Dir/scr: Mani Ratnam. India. 2010. 130mins
The Indian superstar pairing of off-screen couple Aishwarya Rai and Abhishek Bachchan helps give the gloriously melodramatic Raavan a real sense of glossy conviction, and this large-scale international release – with its blend of action, dance and romance - from Reliance BIG Pictures should make a hefty dent in box offices around the world.
Raavan is glossily made, rich in atmosphere and high in tension.
Directed with panache by Mani Ratnam (who made Dil Se and Bombay) the film is at times a breathless tale of revenge, romance and obsession set against a glorious remote rural backdrop of Northern India. The key elements are in place – good-looking leads, love, jealousy, violence, comedy, dance routines and songs – to appeal to audiences, and the presence of Aishwarya Rai may encourage some crossover.
Tough police inspector Dev (Vikram, sporting a fine moustache) has relocated to Lal Maati, a remote town in Northern India, not long after marrying beautiful dancer Ragini (Rai), and sets about trying to capture charismatic tribal chief Beera Munda (Bachchan), who is something of a Robin Hood figure and much loved by the local have-nots.
Beera kidnaps Ragini, claiming that he will kill her, but is gradually won over by her strength and passion after she tries to take her life by jumping off a cliff. He rescues her from the waters, and holds her in his remote stronghold. Dev’s becomes obsessed with finding Beera, taking his troops deep into the forests with the aid of a nimble-footed guide Sanjeevani (Govinda, providing the film’s few moments of comedy).
The slightly bonkers Beera begins to fall for the beautiful and feisty Ragini, and eventually explains why he kidnapped her. His sister’s wedding had been interrupted by Dev and his policeman, with Beera wounded in the subsequent shootout and his sister taken and abused by the police. The scene is set for a climactic fight between Dev and Beera, while Ragini watches on helplessly.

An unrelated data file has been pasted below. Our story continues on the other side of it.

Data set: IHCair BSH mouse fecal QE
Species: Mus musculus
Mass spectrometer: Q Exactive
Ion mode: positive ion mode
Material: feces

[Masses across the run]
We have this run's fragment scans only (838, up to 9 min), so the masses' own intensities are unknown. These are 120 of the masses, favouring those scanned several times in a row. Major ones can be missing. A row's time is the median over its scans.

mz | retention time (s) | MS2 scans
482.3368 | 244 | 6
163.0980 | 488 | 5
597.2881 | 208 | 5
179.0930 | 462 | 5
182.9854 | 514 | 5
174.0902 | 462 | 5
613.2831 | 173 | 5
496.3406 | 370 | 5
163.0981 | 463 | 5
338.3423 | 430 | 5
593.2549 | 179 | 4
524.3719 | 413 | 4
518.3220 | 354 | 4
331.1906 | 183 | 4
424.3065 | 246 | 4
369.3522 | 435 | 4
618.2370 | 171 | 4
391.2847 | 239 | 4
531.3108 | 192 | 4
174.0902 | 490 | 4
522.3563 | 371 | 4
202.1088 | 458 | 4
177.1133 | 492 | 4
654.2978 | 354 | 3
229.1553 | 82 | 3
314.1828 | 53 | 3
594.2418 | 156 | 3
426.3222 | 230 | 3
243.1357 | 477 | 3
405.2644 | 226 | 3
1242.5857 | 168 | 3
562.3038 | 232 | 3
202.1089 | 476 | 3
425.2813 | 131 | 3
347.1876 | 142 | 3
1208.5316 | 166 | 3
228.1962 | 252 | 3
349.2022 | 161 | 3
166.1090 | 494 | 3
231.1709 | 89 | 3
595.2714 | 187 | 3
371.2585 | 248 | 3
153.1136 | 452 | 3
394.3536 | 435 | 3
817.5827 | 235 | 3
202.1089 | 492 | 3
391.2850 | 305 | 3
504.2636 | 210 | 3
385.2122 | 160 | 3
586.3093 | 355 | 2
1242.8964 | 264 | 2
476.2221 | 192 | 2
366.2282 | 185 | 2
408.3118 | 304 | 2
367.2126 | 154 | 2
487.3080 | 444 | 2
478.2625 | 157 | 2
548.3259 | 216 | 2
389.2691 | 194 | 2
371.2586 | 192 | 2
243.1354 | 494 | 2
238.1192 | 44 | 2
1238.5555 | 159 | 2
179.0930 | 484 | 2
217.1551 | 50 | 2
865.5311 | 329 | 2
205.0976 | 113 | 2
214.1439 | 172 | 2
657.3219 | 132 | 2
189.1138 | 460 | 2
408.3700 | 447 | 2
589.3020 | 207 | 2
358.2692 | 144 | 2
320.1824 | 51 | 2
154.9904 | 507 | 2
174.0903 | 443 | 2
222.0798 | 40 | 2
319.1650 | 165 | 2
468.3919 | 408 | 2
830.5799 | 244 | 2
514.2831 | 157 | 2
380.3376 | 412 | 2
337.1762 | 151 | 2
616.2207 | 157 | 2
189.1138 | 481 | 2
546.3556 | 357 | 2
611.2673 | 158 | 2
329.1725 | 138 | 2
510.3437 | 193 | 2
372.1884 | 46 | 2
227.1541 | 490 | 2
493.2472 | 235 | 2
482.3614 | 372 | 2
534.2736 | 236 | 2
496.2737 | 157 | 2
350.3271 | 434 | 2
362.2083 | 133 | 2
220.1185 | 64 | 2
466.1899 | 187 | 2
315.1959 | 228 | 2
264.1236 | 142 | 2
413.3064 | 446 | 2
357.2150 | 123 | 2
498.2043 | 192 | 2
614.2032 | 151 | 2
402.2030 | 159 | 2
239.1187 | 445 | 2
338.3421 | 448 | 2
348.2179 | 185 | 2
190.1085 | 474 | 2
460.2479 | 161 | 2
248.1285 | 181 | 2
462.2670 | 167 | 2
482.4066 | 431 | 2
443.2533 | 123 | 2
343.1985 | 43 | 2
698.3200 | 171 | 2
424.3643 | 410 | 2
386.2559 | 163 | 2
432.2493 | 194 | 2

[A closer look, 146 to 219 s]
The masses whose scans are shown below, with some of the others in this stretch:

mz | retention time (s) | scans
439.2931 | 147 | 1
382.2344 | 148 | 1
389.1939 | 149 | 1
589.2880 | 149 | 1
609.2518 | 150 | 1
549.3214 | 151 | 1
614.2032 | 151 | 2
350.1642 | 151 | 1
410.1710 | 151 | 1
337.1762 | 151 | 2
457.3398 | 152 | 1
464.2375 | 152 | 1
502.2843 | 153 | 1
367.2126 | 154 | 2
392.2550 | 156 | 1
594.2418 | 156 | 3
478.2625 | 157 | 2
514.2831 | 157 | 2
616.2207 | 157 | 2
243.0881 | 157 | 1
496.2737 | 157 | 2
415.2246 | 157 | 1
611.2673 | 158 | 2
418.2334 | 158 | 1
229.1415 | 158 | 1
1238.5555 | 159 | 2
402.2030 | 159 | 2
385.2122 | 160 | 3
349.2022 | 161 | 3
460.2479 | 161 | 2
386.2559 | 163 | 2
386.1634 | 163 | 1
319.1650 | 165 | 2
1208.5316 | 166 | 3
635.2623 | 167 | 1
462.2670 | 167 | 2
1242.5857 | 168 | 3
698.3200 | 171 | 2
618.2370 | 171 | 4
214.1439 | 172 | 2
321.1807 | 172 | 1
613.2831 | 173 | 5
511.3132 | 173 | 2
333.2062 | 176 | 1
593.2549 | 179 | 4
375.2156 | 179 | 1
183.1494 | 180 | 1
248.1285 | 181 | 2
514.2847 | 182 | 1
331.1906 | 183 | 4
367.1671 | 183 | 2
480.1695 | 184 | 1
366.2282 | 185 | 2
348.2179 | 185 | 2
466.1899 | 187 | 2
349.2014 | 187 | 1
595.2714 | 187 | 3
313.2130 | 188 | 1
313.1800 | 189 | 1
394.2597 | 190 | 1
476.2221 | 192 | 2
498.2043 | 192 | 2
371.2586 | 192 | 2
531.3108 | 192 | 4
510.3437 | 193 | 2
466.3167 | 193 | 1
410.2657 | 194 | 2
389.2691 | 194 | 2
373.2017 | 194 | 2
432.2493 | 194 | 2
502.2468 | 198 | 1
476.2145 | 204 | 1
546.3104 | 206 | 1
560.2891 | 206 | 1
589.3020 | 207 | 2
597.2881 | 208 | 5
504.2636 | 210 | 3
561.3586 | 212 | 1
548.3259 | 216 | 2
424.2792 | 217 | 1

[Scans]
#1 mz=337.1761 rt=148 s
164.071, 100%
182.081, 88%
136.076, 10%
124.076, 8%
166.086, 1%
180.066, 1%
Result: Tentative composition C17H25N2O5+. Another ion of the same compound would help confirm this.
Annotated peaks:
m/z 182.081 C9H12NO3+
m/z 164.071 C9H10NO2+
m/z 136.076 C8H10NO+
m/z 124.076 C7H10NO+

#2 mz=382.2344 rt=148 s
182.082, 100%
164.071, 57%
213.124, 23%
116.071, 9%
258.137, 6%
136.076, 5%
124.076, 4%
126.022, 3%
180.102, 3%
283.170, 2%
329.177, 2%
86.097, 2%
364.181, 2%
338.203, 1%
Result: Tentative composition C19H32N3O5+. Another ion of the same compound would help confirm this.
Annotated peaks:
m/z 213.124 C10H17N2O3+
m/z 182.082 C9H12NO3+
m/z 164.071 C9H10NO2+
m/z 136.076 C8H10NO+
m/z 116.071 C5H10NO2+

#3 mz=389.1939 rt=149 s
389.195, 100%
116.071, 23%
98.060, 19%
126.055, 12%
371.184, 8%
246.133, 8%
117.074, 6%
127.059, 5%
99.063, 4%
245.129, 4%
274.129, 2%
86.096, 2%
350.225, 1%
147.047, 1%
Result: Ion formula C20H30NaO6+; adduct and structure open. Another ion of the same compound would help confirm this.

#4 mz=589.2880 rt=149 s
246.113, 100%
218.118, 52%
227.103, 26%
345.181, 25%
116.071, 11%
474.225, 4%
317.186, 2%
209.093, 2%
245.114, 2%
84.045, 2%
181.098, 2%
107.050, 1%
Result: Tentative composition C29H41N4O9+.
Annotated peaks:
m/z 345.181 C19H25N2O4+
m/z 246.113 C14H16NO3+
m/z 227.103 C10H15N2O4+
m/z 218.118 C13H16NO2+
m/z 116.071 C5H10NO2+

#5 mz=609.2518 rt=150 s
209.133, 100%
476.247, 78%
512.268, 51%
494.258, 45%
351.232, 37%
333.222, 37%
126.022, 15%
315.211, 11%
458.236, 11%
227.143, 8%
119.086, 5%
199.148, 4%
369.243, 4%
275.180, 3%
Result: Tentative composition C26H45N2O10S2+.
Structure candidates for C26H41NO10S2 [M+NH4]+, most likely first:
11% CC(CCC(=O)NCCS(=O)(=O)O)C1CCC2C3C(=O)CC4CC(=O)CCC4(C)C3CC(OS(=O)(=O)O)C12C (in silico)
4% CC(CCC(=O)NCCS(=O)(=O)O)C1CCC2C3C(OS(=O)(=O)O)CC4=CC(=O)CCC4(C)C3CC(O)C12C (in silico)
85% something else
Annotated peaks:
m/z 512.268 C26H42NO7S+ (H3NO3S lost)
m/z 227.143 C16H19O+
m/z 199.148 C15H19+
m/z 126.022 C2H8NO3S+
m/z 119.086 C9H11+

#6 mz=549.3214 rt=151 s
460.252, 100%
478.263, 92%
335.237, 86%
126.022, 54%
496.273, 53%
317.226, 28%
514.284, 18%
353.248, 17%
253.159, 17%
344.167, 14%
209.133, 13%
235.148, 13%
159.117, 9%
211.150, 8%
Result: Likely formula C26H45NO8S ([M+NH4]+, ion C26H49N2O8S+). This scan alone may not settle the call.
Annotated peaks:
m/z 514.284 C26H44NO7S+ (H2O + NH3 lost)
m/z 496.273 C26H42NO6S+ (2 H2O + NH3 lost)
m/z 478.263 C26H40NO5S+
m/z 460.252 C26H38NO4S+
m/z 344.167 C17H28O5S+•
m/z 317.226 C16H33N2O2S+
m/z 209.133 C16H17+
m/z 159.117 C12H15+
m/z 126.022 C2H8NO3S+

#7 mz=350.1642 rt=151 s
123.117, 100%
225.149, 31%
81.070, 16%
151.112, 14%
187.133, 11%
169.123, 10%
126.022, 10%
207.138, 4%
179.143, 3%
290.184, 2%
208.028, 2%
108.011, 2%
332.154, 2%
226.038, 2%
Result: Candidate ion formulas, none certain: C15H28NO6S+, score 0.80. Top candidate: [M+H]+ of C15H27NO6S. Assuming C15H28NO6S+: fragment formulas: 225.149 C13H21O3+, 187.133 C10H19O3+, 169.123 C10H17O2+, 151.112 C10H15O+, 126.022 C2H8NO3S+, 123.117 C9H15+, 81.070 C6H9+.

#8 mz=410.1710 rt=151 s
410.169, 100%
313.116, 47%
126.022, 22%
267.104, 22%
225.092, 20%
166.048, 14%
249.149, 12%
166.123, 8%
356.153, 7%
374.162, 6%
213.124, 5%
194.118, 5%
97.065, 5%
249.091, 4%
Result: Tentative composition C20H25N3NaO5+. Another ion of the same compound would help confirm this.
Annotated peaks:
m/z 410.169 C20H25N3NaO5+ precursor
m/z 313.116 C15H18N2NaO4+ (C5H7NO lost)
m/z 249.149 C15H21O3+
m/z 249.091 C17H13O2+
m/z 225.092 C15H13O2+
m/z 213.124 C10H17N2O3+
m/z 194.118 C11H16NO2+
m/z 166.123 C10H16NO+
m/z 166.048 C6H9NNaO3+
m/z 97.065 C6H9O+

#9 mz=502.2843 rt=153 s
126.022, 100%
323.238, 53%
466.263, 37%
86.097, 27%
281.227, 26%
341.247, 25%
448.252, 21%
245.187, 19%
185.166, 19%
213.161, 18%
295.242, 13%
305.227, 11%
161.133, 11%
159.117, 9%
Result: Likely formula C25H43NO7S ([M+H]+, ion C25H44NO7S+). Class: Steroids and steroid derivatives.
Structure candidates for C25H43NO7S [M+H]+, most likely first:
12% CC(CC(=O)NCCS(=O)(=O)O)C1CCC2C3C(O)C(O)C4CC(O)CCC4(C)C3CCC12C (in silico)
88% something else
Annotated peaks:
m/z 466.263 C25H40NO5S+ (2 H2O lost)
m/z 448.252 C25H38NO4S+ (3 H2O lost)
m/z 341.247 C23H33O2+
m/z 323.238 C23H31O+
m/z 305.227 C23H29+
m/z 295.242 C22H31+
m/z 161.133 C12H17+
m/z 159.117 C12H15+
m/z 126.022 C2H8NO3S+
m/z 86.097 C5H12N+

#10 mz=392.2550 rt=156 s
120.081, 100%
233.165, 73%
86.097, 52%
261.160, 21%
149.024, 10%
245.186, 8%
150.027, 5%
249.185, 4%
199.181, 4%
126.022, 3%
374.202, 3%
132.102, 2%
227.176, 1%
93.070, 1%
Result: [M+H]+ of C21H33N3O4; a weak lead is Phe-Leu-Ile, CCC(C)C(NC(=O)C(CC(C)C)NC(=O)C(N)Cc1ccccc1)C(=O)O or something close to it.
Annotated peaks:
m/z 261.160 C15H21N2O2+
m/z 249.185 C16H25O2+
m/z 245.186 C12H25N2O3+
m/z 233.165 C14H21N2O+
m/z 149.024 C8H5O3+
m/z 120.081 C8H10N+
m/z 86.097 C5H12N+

Raavan is glossily made, rich in atmosphere and high in tension. Abhishek Bachchan plays Beera as a slightly mad but brutally charismatic bandit who commands fierce loyalty from the locals. He in uncompromisingly violent, but cannot be help but be won over by the poise and resilience of Ragini. Aishwarya Rai is angrily beautiful – initially she seems to spend most of the film soaking wet (rain, waterfalls and rivers all feature) and heavily blooded and bruised – and easy to believe as the stunning woman caught between two obsessive men. South Indian star Vikram is equally impressive as the determined cop who will stop at nothing to get his man.
Director Mani Ratnam favours lots of swift focus shots of Bachchan snarling and looking tormented, though also features a lot of camera-movement to help keep up the film’s momentum. Lush cinematography by Santosh Sivan and V. Manikandan help keep the melodrama at fever pitch for most of the film, and though there are a few dance numbers they are well integrated and impressively performed, especially a large-scale number set in a watery partially-sunken temple.
The on-screen pairing of Indian superstars Aishwarya Rai and Abhishek Bachchan (who performed together in Guru) will help garner the press and fan attention, with the film likely to be a big winner for Reliance BIG Pictures.
Production company: Madras Talkies
International distribution: Reliance BIG Pictures, www.bigpictures.co.in
Producers: Mani Ratnam, Sharada Trilok
Executive producer: Shaad Ali, C. Chintu Mohaptra
Cinematography: Santosh Sivan, V. Manikandan
Production designer: Samir Chandra
Editor: Sreekar Prasad
Music: A.R. Rahman
Main cast: Aishwarya Rai Bachchan, Abhishek Bachchan, Vikram, Govinda, Ravi Kishan, Priyamani